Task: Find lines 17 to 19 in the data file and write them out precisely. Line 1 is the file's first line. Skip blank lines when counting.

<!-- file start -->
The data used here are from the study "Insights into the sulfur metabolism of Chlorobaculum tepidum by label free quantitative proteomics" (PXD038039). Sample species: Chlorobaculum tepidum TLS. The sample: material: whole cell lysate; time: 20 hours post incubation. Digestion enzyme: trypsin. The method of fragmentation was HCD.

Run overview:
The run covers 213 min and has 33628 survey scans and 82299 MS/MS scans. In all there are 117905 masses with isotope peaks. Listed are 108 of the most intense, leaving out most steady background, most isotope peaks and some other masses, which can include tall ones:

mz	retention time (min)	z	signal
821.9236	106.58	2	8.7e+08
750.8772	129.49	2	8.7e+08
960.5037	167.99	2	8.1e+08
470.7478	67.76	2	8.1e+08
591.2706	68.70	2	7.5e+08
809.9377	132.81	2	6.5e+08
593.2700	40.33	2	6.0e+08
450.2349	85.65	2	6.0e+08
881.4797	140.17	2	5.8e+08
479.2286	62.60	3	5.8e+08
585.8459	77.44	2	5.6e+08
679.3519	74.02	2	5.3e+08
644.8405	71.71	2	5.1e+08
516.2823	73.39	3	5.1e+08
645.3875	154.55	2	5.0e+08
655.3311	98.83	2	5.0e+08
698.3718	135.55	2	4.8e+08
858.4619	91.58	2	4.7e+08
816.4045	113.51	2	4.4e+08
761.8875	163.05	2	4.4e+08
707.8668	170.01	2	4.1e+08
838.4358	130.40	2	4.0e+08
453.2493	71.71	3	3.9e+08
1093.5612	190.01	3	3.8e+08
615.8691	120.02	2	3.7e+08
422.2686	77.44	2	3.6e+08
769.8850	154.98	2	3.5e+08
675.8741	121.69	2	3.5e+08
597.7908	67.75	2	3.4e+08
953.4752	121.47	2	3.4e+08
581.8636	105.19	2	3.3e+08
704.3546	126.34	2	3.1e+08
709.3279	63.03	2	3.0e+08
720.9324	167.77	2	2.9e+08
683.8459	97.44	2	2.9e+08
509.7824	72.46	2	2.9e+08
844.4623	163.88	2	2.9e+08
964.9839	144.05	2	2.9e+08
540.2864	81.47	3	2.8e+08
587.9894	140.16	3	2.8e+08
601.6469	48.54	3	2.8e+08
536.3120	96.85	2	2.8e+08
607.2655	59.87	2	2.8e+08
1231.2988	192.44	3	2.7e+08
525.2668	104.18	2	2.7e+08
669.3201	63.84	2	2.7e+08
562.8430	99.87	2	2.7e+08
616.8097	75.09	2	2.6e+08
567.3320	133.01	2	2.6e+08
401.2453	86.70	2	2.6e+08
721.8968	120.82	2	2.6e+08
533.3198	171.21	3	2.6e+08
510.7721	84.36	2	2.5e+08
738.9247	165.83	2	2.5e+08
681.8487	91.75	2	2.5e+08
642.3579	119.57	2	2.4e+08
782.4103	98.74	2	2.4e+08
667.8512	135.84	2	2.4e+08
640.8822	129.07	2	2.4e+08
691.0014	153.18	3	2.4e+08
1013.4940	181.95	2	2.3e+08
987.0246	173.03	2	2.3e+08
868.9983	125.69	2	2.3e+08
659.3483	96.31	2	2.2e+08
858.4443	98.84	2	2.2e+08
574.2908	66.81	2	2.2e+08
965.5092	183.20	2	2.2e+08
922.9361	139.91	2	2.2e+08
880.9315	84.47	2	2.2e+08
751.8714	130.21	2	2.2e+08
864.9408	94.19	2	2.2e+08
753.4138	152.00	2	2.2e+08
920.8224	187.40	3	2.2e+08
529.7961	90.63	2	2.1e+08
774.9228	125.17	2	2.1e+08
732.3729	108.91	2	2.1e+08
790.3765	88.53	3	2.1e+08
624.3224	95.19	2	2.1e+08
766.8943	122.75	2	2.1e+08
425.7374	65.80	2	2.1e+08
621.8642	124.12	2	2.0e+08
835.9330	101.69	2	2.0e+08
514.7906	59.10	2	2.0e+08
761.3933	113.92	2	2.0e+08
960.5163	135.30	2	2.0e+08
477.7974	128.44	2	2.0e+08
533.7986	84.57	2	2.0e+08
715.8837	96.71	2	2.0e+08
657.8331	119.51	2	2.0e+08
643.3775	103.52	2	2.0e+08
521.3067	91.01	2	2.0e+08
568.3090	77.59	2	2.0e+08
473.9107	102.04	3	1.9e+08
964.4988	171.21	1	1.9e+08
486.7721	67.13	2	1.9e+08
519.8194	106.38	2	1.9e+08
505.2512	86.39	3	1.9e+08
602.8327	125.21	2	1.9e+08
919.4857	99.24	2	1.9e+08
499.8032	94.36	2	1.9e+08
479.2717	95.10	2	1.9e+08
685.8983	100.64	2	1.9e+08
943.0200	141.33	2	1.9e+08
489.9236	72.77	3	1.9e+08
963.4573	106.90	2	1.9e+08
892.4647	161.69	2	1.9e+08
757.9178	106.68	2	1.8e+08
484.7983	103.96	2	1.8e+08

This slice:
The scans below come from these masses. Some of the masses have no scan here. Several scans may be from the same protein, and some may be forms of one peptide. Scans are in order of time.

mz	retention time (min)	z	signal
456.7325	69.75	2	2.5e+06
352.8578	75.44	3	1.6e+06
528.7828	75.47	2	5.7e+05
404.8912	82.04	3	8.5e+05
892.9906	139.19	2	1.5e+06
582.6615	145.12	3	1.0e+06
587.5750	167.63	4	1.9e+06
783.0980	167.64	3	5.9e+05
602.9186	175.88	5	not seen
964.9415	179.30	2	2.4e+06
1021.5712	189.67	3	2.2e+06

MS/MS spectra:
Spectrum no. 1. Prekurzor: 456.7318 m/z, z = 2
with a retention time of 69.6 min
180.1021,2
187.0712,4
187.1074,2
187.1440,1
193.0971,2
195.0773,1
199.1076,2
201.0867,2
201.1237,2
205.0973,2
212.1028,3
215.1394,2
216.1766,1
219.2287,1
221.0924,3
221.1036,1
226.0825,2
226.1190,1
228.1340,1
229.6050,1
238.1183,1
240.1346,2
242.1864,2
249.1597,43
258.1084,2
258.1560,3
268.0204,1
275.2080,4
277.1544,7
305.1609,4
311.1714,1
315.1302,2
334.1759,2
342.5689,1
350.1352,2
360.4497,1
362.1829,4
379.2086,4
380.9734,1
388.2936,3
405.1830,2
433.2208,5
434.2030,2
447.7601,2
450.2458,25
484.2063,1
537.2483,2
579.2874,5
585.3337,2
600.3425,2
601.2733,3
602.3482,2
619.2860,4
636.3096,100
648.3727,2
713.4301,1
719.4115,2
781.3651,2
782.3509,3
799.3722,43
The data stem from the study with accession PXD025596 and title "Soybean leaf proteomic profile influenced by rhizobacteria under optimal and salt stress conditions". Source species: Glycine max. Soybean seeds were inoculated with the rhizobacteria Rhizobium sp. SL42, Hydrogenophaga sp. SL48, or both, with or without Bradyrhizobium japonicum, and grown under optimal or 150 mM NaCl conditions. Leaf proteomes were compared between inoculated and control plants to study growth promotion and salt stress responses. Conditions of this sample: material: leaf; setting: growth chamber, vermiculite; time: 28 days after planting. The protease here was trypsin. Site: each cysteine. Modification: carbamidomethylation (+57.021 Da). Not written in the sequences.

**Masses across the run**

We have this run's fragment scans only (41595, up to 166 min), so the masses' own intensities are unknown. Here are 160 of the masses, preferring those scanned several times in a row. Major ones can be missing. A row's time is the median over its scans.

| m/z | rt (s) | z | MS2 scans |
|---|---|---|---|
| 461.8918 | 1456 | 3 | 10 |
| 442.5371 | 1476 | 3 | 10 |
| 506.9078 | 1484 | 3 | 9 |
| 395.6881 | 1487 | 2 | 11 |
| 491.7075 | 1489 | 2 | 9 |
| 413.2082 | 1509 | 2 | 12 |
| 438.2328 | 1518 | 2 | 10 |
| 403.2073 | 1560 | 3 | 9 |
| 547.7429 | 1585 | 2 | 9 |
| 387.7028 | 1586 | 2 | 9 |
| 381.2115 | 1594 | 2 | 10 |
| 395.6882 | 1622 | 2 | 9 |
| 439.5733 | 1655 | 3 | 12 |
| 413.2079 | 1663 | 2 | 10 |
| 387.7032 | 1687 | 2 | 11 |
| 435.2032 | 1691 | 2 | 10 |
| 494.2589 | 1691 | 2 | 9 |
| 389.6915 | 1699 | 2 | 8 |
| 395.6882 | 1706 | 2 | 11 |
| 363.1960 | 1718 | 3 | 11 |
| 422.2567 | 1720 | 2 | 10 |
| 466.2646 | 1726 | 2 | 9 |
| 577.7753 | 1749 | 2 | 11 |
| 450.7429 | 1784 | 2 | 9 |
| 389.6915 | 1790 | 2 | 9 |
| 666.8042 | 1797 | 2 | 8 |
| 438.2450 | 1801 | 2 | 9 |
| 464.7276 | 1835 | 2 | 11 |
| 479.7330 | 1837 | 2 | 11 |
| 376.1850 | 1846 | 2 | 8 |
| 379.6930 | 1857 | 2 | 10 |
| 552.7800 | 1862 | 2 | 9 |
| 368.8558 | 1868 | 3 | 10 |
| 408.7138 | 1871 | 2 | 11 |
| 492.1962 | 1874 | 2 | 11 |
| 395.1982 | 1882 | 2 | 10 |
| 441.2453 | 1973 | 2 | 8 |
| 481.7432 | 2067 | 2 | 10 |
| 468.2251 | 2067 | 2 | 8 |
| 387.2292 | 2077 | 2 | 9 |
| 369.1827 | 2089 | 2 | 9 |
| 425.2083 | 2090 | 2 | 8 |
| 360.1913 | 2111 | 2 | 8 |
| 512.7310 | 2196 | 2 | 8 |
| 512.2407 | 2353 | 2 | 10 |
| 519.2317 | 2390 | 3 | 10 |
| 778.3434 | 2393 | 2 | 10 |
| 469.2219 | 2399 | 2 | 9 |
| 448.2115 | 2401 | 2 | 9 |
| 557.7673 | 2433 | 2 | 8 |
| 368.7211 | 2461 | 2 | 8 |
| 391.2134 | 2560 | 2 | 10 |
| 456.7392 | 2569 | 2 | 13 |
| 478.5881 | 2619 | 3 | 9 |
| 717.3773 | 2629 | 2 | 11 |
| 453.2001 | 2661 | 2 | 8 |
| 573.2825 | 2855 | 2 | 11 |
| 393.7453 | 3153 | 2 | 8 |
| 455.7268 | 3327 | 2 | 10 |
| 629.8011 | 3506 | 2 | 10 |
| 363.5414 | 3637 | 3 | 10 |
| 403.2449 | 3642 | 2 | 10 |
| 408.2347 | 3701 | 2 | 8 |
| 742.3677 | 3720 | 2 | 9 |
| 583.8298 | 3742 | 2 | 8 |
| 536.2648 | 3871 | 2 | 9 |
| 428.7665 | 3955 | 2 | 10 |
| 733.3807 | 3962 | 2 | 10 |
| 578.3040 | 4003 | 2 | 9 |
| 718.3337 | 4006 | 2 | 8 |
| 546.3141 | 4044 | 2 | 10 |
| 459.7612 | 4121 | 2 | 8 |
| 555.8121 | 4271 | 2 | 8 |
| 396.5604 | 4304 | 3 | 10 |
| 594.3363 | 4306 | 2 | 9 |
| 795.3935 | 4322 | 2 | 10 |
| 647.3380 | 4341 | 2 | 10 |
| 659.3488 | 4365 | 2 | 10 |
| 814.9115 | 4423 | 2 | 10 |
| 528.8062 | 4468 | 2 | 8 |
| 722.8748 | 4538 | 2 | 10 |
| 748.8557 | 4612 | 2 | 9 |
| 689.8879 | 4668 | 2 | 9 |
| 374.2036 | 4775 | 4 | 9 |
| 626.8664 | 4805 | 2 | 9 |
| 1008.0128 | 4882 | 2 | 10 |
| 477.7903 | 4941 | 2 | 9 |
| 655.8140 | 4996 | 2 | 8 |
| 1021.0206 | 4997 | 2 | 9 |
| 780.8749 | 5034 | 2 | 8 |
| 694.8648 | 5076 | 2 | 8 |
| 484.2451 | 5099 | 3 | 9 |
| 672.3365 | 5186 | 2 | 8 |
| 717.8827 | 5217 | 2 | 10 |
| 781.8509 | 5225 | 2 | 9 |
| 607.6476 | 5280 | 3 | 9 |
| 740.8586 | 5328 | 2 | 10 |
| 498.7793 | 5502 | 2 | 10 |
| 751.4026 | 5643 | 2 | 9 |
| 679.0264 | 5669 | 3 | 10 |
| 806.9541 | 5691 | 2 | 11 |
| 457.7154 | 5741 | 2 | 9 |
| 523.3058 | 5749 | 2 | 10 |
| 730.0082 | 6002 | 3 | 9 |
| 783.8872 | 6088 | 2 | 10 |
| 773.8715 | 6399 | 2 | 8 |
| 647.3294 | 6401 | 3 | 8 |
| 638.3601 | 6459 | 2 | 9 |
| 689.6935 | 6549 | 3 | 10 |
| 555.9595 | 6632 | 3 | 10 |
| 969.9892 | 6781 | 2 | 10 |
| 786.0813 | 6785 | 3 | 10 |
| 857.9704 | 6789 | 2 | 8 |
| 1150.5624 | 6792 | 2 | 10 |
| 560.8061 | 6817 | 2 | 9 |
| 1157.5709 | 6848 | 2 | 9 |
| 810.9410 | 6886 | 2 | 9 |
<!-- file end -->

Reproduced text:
644.8405	71.71	2	5.1e+08
516.2823	73.39	3	5.1e+08
645.3875	154.55	2	5.0e+08